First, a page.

Anyone who has taken a cooking class with me, knows I'm in love with green foods. They are my warrior ingredients whether I'm teaching about detoxification, weight loss, cancer, brain health, or gut health. Recently, I discovered a whole new reason I steer toward eating so many greens. The color green reflects the qualities of LOVE: openness, expansiveness, nurturing, compassion, abundance. The impact of color in our diet and the way it influences our health comes from the work of one of my nutritional sheroes, Dr. Deanna Minich. I'm knee, or I should say heart, deep into her new course Rainbow Food and Supplements. After 15 years studying nutrition she is rocking the way I look at color in our diet. In light of spring, let's look at the color green or what she refers to as our "LOVE system".
Take a minute to reflect on how GREEN foods make you feel.
Think about how you feel when you work in your garden or take a walk in nature. Taking in the color green through your senses fills your heart with peace, and gives you a sense of being alive and in harmony with life. Similarly, eating green foods can have a strong sensation in the heart center. Some people claim that green foods makes them feel more vital. Others, have a hard time consuming green vegetables. There is no right or wrong feeling here. It is simply good information for your relationship with the LOVE system.
"All disease begins in the gut" ~ Hippocrates
The discovery of the microbiome and the functions of all the microbes within our body has been equally as important as the discovery of the human genome. The microbiome protects us against germs, breaks down food to release energy, and produces vitamins. When it comes to supporting gut health, much of the emphasis has been placed on probiotics, the good bacteria known to have specific benefits on the digestive tract.
An imbalance in the good and bad bacteria in the digestive system can show up in a wide array of systemic conditions, including hormonal issues, metabolic dysfunction, depression, cognition, even some cancers. It is recommended we take probiotic supplements, eat yogurt, sauerkraut, kimchi, and sourdough bread to flood the GI tract with good microbes. However, for these bugs to function optimally in our favor, they need to feed on substrates called prebiotics.
Think of prebiotics as fertilizer for our microbiome. They are what probiotics feed on; in fact, we cannot fully digest these dietary fibers without good bacteria. Prebiotics and probiotics live in symbiosis. We need good bacteria to utilize the fiber we get from food and we equally need prebiotics to maintain the balance of good and bad bacteria in the GI tract. Research has shown that in healthy individuals, the more prebiotic foods we eat, the more good bacteria can proliferate, including Lactobacillus rhamnosus GG, L. reuteri, bifidobacteria, and certain strains of L. casei or the L. acidophilus-group.1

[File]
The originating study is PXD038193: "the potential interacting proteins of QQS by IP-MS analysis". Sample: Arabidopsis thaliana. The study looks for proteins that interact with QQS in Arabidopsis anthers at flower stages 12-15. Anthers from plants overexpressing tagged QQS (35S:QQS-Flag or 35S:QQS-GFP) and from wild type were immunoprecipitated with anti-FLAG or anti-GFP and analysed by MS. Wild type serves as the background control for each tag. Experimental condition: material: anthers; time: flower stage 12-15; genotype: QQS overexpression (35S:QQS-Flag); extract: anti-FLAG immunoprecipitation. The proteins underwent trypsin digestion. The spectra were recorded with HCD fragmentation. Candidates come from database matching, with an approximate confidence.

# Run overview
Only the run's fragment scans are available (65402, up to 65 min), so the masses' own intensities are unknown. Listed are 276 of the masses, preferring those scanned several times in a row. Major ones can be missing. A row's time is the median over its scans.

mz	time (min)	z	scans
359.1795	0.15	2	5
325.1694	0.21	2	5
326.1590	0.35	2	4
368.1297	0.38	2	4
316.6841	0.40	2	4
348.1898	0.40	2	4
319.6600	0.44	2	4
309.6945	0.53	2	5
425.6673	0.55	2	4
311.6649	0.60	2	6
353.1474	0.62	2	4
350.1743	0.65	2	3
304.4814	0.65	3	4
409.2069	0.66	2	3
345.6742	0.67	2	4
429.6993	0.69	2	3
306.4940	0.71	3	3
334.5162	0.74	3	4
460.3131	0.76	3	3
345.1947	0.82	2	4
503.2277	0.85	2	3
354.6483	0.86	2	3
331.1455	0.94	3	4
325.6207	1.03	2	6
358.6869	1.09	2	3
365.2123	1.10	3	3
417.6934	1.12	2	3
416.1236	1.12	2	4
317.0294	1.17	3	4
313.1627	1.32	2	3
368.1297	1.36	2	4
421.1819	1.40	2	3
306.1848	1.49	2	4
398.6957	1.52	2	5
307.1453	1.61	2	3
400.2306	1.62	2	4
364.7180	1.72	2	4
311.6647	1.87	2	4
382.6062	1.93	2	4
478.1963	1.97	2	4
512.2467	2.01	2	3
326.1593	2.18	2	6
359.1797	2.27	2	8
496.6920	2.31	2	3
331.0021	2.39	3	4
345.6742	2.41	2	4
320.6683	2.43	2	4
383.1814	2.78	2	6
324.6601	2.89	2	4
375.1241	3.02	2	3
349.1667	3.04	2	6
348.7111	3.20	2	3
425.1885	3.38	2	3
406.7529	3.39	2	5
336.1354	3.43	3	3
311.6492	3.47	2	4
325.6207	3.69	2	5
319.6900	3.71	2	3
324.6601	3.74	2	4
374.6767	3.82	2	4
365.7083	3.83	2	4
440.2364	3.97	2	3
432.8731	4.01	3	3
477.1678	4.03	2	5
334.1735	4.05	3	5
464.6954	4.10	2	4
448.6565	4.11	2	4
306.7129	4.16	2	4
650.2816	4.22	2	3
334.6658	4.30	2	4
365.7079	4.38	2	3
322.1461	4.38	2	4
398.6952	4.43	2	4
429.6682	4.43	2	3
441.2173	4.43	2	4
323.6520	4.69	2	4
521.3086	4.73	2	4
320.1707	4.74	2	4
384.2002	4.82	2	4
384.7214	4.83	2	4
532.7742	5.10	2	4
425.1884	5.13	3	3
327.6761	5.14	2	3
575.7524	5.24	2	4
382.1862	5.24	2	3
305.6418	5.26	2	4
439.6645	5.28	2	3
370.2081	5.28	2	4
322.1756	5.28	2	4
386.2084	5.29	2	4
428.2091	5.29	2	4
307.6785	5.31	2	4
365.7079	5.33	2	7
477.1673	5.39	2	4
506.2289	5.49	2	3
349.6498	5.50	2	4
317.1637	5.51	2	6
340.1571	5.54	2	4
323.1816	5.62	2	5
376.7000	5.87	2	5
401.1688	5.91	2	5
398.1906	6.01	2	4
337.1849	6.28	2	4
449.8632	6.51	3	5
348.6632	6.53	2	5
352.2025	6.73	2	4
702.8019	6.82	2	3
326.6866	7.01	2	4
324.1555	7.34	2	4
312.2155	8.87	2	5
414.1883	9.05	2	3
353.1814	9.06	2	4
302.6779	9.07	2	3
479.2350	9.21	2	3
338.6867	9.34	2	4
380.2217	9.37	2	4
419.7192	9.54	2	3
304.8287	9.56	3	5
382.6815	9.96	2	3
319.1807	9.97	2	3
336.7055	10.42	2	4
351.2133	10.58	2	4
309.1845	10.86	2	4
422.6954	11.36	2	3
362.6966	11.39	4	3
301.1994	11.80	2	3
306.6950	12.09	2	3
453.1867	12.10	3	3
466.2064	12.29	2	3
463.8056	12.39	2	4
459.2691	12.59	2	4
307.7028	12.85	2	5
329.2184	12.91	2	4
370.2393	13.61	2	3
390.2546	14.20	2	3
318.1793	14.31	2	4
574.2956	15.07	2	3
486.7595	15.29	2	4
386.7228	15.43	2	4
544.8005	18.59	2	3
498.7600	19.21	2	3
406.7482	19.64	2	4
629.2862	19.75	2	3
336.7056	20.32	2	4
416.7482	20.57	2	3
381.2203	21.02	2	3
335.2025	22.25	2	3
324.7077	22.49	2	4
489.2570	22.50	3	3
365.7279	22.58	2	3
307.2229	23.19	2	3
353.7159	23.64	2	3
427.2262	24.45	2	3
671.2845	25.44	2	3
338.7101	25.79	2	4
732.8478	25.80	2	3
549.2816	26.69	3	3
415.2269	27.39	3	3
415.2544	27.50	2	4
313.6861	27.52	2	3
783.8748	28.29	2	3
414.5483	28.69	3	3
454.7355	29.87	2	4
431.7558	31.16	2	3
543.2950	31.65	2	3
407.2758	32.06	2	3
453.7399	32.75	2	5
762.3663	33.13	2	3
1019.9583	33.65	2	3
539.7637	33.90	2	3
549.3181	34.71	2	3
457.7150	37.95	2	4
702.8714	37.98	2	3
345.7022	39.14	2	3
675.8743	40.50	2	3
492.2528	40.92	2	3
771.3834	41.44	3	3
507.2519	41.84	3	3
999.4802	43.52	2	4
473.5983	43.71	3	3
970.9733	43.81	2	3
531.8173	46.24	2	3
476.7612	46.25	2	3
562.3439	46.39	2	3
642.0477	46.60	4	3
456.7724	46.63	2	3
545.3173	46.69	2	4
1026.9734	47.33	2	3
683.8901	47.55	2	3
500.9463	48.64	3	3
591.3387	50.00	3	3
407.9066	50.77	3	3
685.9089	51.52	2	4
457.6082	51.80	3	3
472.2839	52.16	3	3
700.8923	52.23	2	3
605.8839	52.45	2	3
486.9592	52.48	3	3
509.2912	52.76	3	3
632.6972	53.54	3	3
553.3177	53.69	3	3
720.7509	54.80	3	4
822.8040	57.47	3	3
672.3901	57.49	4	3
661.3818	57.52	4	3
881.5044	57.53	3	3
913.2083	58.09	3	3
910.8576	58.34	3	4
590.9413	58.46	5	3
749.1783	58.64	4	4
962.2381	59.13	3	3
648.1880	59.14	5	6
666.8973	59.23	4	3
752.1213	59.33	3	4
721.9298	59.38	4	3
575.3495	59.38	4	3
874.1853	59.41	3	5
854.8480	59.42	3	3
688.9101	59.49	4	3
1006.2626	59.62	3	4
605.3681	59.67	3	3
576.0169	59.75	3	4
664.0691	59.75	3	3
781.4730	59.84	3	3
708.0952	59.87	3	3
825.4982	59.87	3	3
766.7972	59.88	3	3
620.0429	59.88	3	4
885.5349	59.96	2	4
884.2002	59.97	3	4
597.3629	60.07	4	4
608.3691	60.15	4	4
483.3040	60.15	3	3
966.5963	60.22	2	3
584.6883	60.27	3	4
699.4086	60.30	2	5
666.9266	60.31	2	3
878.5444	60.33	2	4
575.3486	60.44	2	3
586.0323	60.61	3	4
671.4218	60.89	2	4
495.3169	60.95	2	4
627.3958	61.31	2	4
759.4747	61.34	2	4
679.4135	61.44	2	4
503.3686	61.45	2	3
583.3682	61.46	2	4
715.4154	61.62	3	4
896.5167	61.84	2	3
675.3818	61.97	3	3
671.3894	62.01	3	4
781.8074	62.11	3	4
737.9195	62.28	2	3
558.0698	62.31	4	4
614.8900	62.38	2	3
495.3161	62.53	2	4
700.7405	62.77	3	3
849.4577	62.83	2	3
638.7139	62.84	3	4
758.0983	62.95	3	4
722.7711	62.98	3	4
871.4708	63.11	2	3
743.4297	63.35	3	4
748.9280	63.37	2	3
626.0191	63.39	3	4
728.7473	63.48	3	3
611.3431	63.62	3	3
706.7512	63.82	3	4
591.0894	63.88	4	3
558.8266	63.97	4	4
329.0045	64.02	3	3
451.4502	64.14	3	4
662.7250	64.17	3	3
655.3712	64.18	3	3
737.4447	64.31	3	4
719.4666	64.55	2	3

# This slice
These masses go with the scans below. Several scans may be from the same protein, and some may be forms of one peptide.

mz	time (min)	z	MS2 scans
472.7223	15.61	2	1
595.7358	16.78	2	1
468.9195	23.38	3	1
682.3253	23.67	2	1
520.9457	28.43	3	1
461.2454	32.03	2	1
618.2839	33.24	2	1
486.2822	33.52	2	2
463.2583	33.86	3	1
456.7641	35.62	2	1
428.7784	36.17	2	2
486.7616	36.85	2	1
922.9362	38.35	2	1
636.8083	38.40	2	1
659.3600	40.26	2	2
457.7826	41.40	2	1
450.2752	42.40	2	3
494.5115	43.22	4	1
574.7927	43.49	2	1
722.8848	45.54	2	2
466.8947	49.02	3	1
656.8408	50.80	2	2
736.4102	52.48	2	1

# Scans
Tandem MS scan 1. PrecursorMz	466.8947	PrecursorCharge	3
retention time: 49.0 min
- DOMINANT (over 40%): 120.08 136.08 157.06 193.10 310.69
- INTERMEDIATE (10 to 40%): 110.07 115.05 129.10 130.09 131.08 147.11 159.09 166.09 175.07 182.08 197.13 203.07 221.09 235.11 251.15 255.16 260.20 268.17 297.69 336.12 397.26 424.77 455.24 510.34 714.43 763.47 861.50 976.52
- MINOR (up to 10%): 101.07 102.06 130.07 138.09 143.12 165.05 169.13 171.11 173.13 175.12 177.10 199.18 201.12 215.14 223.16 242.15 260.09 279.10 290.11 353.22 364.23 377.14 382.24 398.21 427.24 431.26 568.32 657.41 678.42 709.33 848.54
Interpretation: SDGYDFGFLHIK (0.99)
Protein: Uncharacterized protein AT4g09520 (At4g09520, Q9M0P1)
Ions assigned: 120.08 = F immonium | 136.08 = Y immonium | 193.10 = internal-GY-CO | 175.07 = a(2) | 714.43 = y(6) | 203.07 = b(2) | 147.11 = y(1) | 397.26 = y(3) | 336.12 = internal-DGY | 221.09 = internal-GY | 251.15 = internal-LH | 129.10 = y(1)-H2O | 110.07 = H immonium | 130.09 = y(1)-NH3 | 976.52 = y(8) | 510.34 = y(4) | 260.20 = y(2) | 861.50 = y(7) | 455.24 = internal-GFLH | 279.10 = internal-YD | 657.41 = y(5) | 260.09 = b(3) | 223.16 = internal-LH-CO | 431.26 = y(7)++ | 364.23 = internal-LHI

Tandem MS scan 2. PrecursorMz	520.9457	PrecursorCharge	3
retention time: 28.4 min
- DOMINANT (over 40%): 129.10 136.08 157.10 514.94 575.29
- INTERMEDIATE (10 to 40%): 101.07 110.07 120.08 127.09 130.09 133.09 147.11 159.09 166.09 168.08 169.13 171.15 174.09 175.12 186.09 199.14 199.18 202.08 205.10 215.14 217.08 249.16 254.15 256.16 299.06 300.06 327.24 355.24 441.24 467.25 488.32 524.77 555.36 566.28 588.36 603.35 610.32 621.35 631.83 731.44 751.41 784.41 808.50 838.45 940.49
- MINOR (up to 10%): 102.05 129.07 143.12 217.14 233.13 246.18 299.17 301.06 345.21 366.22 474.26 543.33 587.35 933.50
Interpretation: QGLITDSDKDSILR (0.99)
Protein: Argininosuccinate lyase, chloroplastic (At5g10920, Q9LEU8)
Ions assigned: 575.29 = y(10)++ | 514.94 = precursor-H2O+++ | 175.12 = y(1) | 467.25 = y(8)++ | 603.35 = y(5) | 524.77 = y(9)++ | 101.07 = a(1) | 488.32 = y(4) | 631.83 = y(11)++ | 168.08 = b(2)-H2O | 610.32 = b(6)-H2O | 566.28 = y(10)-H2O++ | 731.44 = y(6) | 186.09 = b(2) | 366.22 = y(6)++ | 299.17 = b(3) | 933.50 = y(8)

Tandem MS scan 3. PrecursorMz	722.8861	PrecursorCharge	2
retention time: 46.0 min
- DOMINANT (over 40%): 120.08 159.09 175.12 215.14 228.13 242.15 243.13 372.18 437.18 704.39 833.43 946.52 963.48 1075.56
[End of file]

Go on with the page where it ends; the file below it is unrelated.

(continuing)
Most commonly we think of prebiotic foods to include onions, garlic, jerusalem artichokes, asparagus and plantains. But there are many more prebiotic foods to include and enjoy on a daily basis. Think polyphenols, the magical bioactive compounds found in a colorful, plant-rich diet. Polyphenols are found in fruits, vegetables, nuts, seeds, grains, and olive oil. Prebiotics also include herbs, cacao, sea vegetables, green tea, raw honey, and colostrum.
The greatest health benefit from including more prebiotic foods is better digestion*. As the gut bacteria metabolizes these undigested fibers, they produce short chain fatty acids (SCFA), which play a critical role in colon health. One of the SCFA's, butyric acid, protects the health of the intestinal lining. Others regulate electrolytes which are important for proper digestions, produce bowel movement, and prevent diarrhea.
This hypothesis, which has been around since the 1940's, was such a game changer in the medical community at the time, that a low-fat, low-cholesterol, and high carbohydrate diet became gospel for preventing and treating high cholesterol and heart disease. But there are many flaws with the diet-heart hypothesis. According to the president, Sylvan Lee Weinberg, of the American College of Cardiology, these recommendations may have lead to the unintended consequences of obesity, lipid abnormalities, type 2 diabetes, and metabolic syndrome (1).
Dietary cholesterol and saturated fat are not the enemies